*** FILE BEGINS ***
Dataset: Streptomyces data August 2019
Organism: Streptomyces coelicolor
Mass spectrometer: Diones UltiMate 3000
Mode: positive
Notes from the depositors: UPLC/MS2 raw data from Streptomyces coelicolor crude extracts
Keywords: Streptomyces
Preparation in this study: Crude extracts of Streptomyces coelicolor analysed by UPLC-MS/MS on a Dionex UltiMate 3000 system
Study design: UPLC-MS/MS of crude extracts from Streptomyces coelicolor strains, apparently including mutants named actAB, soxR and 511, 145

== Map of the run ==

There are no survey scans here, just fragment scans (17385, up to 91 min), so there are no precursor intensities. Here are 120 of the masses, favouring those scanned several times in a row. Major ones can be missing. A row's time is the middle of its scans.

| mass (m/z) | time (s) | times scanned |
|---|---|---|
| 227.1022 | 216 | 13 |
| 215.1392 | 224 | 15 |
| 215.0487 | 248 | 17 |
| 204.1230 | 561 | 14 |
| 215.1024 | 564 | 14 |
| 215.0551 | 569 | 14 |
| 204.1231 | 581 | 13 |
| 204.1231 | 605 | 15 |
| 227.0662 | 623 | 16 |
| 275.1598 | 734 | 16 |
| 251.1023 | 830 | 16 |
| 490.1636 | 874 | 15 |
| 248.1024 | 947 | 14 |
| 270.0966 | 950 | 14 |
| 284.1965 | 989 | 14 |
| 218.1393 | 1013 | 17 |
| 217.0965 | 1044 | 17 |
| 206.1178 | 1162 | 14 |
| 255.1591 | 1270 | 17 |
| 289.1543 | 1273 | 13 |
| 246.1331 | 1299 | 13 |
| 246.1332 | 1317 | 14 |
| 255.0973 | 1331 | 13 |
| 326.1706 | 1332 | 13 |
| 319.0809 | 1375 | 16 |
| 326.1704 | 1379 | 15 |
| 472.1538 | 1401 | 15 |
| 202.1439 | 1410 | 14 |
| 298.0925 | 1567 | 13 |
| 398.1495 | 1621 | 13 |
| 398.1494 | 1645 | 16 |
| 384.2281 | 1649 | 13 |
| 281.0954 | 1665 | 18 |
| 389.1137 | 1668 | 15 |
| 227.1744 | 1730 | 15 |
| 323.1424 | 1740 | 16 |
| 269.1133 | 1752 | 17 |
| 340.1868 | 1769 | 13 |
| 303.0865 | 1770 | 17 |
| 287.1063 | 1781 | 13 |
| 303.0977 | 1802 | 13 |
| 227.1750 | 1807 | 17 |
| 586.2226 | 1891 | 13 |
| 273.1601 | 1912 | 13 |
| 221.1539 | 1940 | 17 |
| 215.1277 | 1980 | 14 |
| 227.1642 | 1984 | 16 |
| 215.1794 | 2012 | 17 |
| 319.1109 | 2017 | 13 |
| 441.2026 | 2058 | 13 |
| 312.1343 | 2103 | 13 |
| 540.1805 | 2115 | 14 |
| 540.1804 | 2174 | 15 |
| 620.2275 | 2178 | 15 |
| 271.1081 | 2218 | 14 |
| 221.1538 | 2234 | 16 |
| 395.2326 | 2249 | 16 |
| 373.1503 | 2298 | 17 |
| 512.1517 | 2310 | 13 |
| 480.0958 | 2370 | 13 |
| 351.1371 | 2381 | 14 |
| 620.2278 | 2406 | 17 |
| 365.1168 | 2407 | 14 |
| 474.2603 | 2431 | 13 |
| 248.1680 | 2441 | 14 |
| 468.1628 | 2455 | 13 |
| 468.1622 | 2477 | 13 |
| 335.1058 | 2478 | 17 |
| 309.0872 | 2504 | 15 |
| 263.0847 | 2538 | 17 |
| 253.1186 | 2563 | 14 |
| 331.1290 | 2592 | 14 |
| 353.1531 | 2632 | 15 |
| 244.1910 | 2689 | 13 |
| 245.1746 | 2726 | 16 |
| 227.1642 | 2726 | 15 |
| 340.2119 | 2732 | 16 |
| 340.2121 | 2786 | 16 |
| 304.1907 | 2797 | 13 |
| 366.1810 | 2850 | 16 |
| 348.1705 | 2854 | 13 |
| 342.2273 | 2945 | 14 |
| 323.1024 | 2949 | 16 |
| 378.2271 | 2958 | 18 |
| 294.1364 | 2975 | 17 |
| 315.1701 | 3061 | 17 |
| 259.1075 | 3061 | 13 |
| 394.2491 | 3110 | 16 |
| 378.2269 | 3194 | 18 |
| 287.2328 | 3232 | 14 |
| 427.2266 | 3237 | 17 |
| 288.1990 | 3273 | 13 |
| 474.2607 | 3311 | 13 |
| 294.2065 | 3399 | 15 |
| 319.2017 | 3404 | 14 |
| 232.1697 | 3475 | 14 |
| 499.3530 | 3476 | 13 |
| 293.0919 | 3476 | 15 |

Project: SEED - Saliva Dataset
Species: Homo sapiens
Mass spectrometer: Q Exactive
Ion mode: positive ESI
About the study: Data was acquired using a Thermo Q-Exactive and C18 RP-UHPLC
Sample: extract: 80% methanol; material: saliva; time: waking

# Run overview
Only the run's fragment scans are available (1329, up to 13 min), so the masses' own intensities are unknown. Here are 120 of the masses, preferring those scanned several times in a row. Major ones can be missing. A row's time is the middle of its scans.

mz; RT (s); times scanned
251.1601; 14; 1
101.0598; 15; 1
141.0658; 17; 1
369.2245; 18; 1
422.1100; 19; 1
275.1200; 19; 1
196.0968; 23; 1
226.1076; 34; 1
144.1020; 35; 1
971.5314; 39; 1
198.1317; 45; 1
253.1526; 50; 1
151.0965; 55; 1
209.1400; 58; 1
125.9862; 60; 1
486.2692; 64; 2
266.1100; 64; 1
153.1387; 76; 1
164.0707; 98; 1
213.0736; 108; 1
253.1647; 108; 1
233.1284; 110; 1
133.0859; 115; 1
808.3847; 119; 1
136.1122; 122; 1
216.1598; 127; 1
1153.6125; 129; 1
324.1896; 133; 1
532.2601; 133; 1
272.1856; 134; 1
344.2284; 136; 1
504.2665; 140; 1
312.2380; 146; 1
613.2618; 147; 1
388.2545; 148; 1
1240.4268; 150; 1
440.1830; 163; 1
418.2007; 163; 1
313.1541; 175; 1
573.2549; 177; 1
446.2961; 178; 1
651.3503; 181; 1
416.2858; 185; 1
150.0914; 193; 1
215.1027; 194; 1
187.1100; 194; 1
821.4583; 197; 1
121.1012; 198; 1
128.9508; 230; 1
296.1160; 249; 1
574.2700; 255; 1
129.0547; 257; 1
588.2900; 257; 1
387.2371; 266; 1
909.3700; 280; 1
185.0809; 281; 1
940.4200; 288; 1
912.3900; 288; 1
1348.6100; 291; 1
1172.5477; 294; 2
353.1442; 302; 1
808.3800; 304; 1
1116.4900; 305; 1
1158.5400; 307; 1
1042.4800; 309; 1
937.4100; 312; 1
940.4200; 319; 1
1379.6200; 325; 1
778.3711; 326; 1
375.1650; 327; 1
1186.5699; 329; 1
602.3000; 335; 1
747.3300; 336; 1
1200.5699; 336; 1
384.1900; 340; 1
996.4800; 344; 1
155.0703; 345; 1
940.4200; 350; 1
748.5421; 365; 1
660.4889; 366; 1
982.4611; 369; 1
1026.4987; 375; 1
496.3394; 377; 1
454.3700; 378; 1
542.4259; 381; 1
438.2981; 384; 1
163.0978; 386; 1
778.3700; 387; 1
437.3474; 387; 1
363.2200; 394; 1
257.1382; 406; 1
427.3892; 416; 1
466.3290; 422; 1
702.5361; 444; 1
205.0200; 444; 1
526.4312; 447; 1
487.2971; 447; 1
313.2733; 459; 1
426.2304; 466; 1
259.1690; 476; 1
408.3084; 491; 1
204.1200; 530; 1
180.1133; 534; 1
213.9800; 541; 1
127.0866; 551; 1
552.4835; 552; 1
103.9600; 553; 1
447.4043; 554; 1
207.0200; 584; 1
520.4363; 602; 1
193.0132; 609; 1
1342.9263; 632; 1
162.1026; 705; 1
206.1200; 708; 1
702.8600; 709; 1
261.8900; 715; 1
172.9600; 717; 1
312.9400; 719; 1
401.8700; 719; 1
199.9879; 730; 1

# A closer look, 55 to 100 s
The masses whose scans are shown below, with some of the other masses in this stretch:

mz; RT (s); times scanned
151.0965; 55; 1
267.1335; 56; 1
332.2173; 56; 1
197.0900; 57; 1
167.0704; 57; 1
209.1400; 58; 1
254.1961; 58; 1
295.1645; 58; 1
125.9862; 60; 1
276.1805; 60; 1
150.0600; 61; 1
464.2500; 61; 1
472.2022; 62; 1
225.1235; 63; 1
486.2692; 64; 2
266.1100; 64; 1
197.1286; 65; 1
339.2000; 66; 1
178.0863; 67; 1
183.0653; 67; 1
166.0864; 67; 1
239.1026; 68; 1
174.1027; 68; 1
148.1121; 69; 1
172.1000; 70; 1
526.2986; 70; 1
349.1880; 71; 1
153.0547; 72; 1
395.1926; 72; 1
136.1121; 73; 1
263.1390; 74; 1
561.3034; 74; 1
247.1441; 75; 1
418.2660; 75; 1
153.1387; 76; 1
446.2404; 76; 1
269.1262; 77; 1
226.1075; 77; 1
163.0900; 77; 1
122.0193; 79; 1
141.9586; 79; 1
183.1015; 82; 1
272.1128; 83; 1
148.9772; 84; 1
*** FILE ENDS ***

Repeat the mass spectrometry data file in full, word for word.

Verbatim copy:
Dataset: Streptomyces data August 2019
Organism: Streptomyces coelicolor
Mass spectrometer: Diones UltiMate 3000
Mode: positive
Notes from the depositors: UPLC/MS2 raw data from Streptomyces coelicolor crude extracts
Keywords: Streptomyces
Preparation in this study: Crude extracts of Streptomyces coelicolor analysed by UPLC-MS/MS on a Dionex UltiMate 3000 system
Study design: UPLC-MS/MS of crude extracts from Streptomyces coelicolor strains, apparently including mutants named actAB, soxR and 511, 145

== Map of the run ==

There are no survey scans here, just fragment scans (17385, up to 91 min), so there are no precursor intensities. Here are 120 of the masses, favouring those scanned several times in a row. Major ones can be missing. A row's time is the middle of its scans.

| mass (m/z) | time (s) | times scanned |
|---|---|---|
| 227.1022 | 216 | 13 |
| 215.1392 | 224 | 15 |
| 215.0487 | 248 | 17 |
| 204.1230 | 561 | 14 |
| 215.1024 | 564 | 14 |
| 215.0551 | 569 | 14 |
| 204.1231 | 581 | 13 |
| 204.1231 | 605 | 15 |
| 227.0662 | 623 | 16 |
| 275.1598 | 734 | 16 |
| 251.1023 | 830 | 16 |
| 490.1636 | 874 | 15 |
| 248.1024 | 947 | 14 |
| 270.0966 | 950 | 14 |
| 284.1965 | 989 | 14 |
| 218.1393 | 1013 | 17 |
| 217.0965 | 1044 | 17 |
| 206.1178 | 1162 | 14 |
| 255.1591 | 1270 | 17 |
| 289.1543 | 1273 | 13 |
| 246.1331 | 1299 | 13 |
| 246.1332 | 1317 | 14 |
| 255.0973 | 1331 | 13 |
| 326.1706 | 1332 | 13 |
| 319.0809 | 1375 | 16 |
| 326.1704 | 1379 | 15 |
| 472.1538 | 1401 | 15 |
| 202.1439 | 1410 | 14 |
| 298.0925 | 1567 | 13 |
| 398.1495 | 1621 | 13 |
| 398.1494 | 1645 | 16 |
| 384.2281 | 1649 | 13 |
| 281.0954 | 1665 | 18 |
| 389.1137 | 1668 | 15 |
| 227.1744 | 1730 | 15 |
| 323.1424 | 1740 | 16 |
| 269.1133 | 1752 | 17 |
| 340.1868 | 1769 | 13 |
| 303.0865 | 1770 | 17 |
| 287.1063 | 1781 | 13 |
| 303.0977 | 1802 | 13 |
| 227.1750 | 1807 | 17 |
| 586.2226 | 1891 | 13 |
| 273.1601 | 1912 | 13 |
| 221.1539 | 1940 | 17 |
| 215.1277 | 1980 | 14 |
| 227.1642 | 1984 | 16 |
| 215.1794 | 2012 | 17 |
| 319.1109 | 2017 | 13 |
| 441.2026 | 2058 | 13 |
| 312.1343 | 2103 | 13 |
| 540.1805 | 2115 | 14 |
| 540.1804 | 2174 | 15 |
| 620.2275 | 2178 | 15 |
| 271.1081 | 2218 | 14 |
| 221.1538 | 2234 | 16 |
| 395.2326 | 2249 | 16 |
| 373.1503 | 2298 | 17 |
| 512.1517 | 2310 | 13 |
| 480.0958 | 2370 | 13 |
| 351.1371 | 2381 | 14 |
| 620.2278 | 2406 | 17 |
| 365.1168 | 2407 | 14 |
| 474.2603 | 2431 | 13 |
| 248.1680 | 2441 | 14 |
| 468.1628 | 2455 | 13 |
| 468.1622 | 2477 | 13 |
| 335.1058 | 2478 | 17 |
| 309.0872 | 2504 | 15 |
| 263.0847 | 2538 | 17 |
| 253.1186 | 2563 | 14 |
| 331.1290 | 2592 | 14 |
| 353.1531 | 2632 | 15 |
| 244.1910 | 2689 | 13 |
| 245.1746 | 2726 | 16 |
| 227.1642 | 2726 | 15 |
| 340.2119 | 2732 | 16 |
| 340.2121 | 2786 | 16 |
| 304.1907 | 2797 | 13 |
| 366.1810 | 2850 | 16 |
| 348.1705 | 2854 | 13 |
| 342.2273 | 2945 | 14 |
| 323.1024 | 2949 | 16 |
| 378.2271 | 2958 | 18 |
| 294.1364 | 2975 | 17 |
| 315.1701 | 3061 | 17 |
| 259.1075 | 3061 | 13 |
| 394.2491 | 3110 | 16 |
| 378.2269 | 3194 | 18 |
| 287.2328 | 3232 | 14 |
| 427.2266 | 3237 | 17 |
| 288.1990 | 3273 | 13 |
| 474.2607 | 3311 | 13 |
| 294.2065 | 3399 | 15 |
| 319.2017 | 3404 | 14 |
| 232.1697 | 3475 | 14 |
| 499.3530 | 3476 | 13 |
| 293.0919 | 3476 | 15 |

Project: SEED - Saliva Dataset
Species: Homo sapiens
Mass spectrometer: Q Exactive
Ion mode: positive ESI
About the study: Data was acquired using a Thermo Q-Exactive and C18 RP-UHPLC
Sample: extract: 80% methanol; material: saliva; time: waking

# Run overview
Only the run's fragment scans are available (1329, up to 13 min), so the masses' own intensities are unknown. Here are 120 of the masses, preferring those scanned several times in a row. Major ones can be missing. A row's time is the middle of its scans.

mz; RT (s); times scanned
251.1601; 14; 1
101.0598; 15; 1
141.0658; 17; 1
369.2245; 18; 1
422.1100; 19; 1
275.1200; 19; 1
196.0968; 23; 1
226.1076; 34; 1
144.1020; 35; 1
971.5314; 39; 1
198.1317; 45; 1
253.1526; 50; 1
151.0965; 55; 1
209.1400; 58; 1
125.9862; 60; 1
486.2692; 64; 2
266.1100; 64; 1
153.1387; 76; 1
164.0707; 98; 1
213.0736; 108; 1
253.1647; 108; 1
233.1284; 110; 1
133.0859; 115; 1
808.3847; 119; 1
136.1122; 122; 1
216.1598; 127; 1
1153.6125; 129; 1
324.1896; 133; 1
532.2601; 133; 1
272.1856; 134; 1
344.2284; 136; 1
504.2665; 140; 1
312.2380; 146; 1
613.2618; 147; 1
388.2545; 148; 1
1240.4268; 150; 1
440.1830; 163; 1
418.2007; 163; 1
313.1541; 175; 1
573.2549; 177; 1
446.2961; 178; 1
651.3503; 181; 1
416.2858; 185; 1
150.0914; 193; 1
215.1027; 194; 1
187.1100; 194; 1
821.4583; 197; 1
121.1012; 198; 1
128.9508; 230; 1
296.1160; 249; 1
574.2700; 255; 1
129.0547; 257; 1
588.2900; 257; 1
387.2371; 266; 1
909.3700; 280; 1
185.0809; 281; 1
940.4200; 288; 1
912.3900; 288; 1
1348.6100; 291; 1
1172.5477; 294; 2
353.1442; 302; 1
808.3800; 304; 1
1116.4900; 305; 1
1158.5400; 307; 1
1042.4800; 309; 1
937.4100; 312; 1
940.4200; 319; 1
1379.6200; 325; 1
778.3711; 326; 1
375.1650; 327; 1
1186.5699; 329; 1
602.3000; 335; 1
747.3300; 336; 1
1200.5699; 336; 1
384.1900; 340; 1
996.4800; 344; 1
155.0703; 345; 1
940.4200; 350; 1
748.5421; 365; 1
660.4889; 366; 1
982.4611; 369; 1
1026.4987; 375; 1
496.3394; 377; 1
454.3700; 378; 1
542.4259; 381; 1
438.2981; 384; 1
163.0978; 386; 1
778.3700; 387; 1
437.3474; 387; 1
363.2200; 394; 1
257.1382; 406; 1
427.3892; 416; 1
466.3290; 422; 1
702.5361; 444; 1
205.0200; 444; 1
526.4312; 447; 1
487.2971; 447; 1
313.2733; 459; 1
426.2304; 466; 1
259.1690; 476; 1
408.3084; 491; 1
204.1200; 530; 1
180.1133; 534; 1
213.9800; 541; 1
127.0866; 551; 1
552.4835; 552; 1
103.9600; 553; 1
447.4043; 554; 1
207.0200; 584; 1
520.4363; 602; 1
193.0132; 609; 1
1342.9263; 632; 1
162.1026; 705; 1
206.1200; 708; 1
702.8600; 709; 1
261.8900; 715; 1
172.9600; 717; 1
312.9400; 719; 1
401.8700; 719; 1
199.9879; 730; 1

# A closer look, 55 to 100 s
The masses whose scans are shown below, with some of the other masses in this stretch:

mz; RT (s); times scanned
151.0965; 55; 1
267.1335; 56; 1
332.2173; 56; 1
197.0900; 57; 1
167.0704; 57; 1
209.1400; 58; 1
254.1961; 58; 1
295.1645; 58; 1
125.9862; 60; 1
276.1805; 60; 1
150.0600; 61; 1
464.2500; 61; 1
472.2022; 62; 1
225.1235; 63; 1
486.2692; 64; 2
266.1100; 64; 1
197.1286; 65; 1
339.2000; 66; 1
178.0863; 67; 1
183.0653; 67; 1
166.0864; 67; 1
239.1026; 68; 1
174.1027; 68; 1
148.1121; 69; 1
172.1000; 70; 1
526.2986; 70; 1
349.1880; 71; 1
153.0547; 72; 1
395.1926; 72; 1
136.1121; 73; 1
263.1390; 74; 1
561.3034; 74; 1
247.1441; 75; 1
418.2660; 75; 1
153.1387; 76; 1
446.2404; 76; 1
269.1262; 77; 1
226.1075; 77; 1
163.0900; 77; 1
122.0193; 79; 1
141.9586; 79; 1
183.1015; 82; 1
272.1128; 83; 1
148.9772; 84; 1